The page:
Unfortunately, this isn’t the way most people train. Often you see novices in the gym who simply slap the weight up using a fast movement to ensure lots of momentum, and then watch as the weight flies up and fall back once again, courtesy of gravity. Moreover, when an exercise is performed in a rapid motion, often the muscle is not adequately trained and, hence, it is not being fatigued enough in order to grow. Therefore, you should not use momentum to perform a lift.
If you think that you’re relying too much on it, put your ego aside, smarten up and decrease the weight. Settle on an amount of weight that will allow you to perform between three to four sets of eight to 12 reps with slow, deliberate and solid form. In the end, this will cause significantly more muscle damage and in turn provide the cellular signal to degenerate and regenerate a new muscle fiber. And given that all other conditions are favorable, the muscle cell will grow back bigger and stronger.
Often those who work out commonly experience muscle discomfort, soreness, stiffness, and/or pain. Muscle soreness occurs predominately from the downwards phase of a lift. The degree of discomfort depends on the intensity and duration of effort and the type of exercise performed. Soreness can set in at two different times: during and immediately following your workout or 24 to 48 hours later. The latter type is called delayed onset muscle soreness (DOMS) and may last up to three or four days.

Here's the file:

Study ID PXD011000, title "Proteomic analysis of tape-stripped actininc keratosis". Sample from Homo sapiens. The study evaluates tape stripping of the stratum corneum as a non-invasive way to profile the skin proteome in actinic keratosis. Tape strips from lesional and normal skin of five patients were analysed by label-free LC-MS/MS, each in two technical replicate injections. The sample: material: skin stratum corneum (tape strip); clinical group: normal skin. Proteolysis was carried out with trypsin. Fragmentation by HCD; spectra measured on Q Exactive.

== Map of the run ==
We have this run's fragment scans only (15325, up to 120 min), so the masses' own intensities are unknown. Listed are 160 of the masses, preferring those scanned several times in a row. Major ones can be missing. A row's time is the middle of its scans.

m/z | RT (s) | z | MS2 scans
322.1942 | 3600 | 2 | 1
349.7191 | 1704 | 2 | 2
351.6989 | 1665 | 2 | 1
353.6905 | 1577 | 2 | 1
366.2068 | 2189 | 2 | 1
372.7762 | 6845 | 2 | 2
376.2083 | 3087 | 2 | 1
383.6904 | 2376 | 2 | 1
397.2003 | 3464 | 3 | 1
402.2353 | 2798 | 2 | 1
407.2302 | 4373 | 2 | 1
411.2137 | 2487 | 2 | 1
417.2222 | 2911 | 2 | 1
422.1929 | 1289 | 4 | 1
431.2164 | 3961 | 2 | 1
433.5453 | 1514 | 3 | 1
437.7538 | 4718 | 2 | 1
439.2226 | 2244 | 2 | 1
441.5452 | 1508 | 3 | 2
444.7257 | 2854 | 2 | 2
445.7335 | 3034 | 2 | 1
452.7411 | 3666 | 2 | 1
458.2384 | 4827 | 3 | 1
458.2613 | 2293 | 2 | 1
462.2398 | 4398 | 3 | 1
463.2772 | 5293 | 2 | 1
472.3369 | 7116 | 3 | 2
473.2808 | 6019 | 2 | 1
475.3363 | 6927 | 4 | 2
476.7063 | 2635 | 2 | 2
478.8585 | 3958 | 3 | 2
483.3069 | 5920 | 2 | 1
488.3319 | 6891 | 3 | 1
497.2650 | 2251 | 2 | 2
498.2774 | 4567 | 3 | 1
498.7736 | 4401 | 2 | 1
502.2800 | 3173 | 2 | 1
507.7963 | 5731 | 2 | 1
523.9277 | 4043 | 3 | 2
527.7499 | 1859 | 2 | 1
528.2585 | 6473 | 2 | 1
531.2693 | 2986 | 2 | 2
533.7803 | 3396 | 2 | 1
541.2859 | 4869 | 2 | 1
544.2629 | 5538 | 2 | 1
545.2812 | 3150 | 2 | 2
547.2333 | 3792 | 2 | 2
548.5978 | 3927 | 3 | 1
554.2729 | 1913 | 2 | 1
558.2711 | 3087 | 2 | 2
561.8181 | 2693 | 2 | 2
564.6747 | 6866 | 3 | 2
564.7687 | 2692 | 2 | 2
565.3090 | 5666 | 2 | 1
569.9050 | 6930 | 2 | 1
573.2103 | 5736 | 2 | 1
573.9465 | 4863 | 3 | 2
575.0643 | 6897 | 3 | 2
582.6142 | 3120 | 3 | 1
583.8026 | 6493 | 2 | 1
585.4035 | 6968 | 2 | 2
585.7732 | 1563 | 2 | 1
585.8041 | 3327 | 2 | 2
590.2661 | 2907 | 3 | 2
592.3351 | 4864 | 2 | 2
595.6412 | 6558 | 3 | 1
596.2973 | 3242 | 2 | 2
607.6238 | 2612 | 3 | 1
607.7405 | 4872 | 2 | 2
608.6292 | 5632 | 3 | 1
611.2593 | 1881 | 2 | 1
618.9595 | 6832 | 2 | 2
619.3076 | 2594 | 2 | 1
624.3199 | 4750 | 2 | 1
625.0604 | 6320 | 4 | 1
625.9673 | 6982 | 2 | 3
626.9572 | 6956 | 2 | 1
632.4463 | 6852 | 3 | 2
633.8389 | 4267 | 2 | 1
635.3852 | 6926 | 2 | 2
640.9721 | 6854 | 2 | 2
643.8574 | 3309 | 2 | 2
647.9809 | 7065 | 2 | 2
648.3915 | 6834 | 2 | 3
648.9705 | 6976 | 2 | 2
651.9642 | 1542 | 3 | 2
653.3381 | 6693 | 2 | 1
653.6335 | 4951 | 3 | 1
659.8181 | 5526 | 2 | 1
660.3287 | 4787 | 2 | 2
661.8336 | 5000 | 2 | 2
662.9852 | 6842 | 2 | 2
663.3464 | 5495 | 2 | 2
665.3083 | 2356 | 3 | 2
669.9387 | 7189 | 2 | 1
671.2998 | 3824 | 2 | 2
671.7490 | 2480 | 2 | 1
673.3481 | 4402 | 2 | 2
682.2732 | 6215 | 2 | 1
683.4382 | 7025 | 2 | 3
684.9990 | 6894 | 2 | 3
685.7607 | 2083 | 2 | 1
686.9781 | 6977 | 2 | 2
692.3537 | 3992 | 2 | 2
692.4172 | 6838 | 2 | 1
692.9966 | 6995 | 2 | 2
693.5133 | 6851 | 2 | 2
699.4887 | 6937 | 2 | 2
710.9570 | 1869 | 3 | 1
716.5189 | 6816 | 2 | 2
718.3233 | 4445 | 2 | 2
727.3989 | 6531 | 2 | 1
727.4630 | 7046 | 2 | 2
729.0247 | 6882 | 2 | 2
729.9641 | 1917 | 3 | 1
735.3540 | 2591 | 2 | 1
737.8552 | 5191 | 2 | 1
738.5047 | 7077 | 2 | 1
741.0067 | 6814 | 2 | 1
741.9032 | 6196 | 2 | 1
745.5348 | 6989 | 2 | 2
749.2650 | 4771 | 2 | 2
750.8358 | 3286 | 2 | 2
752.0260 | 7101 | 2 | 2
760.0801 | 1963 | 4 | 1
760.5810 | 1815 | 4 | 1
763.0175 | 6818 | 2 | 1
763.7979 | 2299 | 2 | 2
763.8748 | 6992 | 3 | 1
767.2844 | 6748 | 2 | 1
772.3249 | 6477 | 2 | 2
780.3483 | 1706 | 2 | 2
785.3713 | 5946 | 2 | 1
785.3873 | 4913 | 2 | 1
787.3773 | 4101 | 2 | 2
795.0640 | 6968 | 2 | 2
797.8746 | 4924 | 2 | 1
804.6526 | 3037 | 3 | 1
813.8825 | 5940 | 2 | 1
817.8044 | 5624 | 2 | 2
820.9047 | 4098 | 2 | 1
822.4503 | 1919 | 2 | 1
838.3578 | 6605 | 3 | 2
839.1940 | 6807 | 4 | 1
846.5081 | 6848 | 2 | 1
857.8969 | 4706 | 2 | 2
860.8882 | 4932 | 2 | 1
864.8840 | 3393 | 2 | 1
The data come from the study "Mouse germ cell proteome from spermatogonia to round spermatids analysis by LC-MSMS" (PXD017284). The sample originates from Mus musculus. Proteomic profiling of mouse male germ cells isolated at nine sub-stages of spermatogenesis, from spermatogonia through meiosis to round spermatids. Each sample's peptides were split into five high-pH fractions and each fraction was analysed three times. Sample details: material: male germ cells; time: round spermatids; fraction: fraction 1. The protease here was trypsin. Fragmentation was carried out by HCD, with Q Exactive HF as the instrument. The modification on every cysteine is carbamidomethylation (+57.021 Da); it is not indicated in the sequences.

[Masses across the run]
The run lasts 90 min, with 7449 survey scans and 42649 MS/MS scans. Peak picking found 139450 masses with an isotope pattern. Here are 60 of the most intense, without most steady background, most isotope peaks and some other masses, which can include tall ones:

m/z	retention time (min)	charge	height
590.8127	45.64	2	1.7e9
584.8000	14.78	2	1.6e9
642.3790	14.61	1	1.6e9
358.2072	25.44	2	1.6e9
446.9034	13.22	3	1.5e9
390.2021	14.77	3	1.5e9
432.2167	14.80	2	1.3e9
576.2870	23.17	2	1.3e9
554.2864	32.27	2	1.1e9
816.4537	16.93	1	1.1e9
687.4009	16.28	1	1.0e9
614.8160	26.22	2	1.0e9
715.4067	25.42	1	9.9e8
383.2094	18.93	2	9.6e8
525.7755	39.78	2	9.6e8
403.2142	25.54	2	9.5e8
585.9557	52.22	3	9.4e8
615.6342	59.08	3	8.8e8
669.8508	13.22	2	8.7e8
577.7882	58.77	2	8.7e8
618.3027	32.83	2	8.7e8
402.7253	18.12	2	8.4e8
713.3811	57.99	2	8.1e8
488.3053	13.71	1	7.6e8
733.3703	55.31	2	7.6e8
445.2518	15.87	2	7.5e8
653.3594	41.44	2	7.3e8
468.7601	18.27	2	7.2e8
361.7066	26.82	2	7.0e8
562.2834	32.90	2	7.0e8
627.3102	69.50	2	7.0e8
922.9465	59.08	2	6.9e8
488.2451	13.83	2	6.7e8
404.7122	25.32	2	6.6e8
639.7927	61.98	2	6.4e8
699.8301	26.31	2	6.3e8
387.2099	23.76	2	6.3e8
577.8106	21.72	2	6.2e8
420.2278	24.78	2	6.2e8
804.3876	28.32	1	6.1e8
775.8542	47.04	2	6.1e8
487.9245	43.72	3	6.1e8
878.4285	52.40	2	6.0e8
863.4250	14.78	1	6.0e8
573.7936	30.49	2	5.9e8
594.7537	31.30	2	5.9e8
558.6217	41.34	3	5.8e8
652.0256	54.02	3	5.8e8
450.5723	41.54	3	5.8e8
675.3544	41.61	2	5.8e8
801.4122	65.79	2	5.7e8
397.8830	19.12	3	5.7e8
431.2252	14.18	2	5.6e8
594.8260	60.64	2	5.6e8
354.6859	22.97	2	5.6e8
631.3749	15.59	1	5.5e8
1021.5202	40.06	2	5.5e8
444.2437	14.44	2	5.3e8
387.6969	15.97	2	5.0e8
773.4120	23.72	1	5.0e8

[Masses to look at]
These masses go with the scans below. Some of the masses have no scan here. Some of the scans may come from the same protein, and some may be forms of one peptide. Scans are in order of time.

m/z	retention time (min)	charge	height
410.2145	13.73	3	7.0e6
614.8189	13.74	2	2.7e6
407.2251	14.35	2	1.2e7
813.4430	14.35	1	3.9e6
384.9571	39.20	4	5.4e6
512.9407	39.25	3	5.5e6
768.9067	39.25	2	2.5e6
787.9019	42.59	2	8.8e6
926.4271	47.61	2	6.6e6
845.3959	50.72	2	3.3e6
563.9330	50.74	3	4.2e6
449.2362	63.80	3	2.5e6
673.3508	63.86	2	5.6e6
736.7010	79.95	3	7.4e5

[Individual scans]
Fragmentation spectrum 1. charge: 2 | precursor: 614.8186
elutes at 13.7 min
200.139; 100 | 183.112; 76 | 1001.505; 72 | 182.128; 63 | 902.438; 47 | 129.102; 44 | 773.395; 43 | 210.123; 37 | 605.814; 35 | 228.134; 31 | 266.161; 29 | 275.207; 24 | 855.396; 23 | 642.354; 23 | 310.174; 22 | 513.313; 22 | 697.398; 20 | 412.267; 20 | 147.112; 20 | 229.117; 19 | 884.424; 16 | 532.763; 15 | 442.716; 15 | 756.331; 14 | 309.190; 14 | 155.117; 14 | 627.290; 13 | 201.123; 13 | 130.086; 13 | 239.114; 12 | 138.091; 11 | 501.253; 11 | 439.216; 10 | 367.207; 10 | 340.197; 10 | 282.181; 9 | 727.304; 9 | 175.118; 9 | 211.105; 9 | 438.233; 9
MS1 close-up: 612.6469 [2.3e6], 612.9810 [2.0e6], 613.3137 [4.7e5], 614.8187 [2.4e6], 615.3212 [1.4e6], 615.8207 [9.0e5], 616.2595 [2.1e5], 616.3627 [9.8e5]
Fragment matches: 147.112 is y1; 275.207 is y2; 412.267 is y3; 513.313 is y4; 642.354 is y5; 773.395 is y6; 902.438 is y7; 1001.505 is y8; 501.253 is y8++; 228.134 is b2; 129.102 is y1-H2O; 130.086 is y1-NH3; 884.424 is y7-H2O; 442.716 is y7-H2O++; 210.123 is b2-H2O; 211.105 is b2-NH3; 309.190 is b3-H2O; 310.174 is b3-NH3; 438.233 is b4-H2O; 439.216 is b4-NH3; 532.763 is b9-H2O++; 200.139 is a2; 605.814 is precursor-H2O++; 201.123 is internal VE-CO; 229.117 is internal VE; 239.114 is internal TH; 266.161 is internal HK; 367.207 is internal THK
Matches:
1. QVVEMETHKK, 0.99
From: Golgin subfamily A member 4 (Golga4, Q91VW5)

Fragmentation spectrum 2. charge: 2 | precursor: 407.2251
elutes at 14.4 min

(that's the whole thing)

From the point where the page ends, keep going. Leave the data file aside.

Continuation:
The following list contains some factors that can contribute to muscle soreness:
Torn or damaged tissue: results from the microscopic tearing of muscle fibers or connective tissues.
Lactic acid: a waste by-product of metabolism that accumulates when there is insufficient oxygen or blood supply to working muscles.
Muscle spasms: painful reflexive muscle contractions caused by decreased blood flow or injuries to muscle.
It’s important to remember that as long as the soreness is not the result of an injury, it isn’t necessarily bad to experiences a little stiffness or soreness following a workout. Try not to train sore muscles because if they don’t heal up back again, your progress will be very limited. It is even possible to sustain an injury over time. The best progress occurs when you allow full recovery between workouts, not by seeing how hard and often you can punish your body.
There exists a bunch of false information out there about how to actually lose weight just on the belly, firm up in certain kind of areas or how you can lose cellulite. Many believe in the myth that if you exercise those particular areas more, you will also lose more fat there. That is not the way it works. You need to exercise your entire body in order to stimulate the fat-burning process. Women can get rid of the cellulite and men can rid of the beer belly, and love handles, but it does not happen by training those particular areas. It comes from following a complete program an integrated, balanced approach that brings that body back to where it is supposed to be.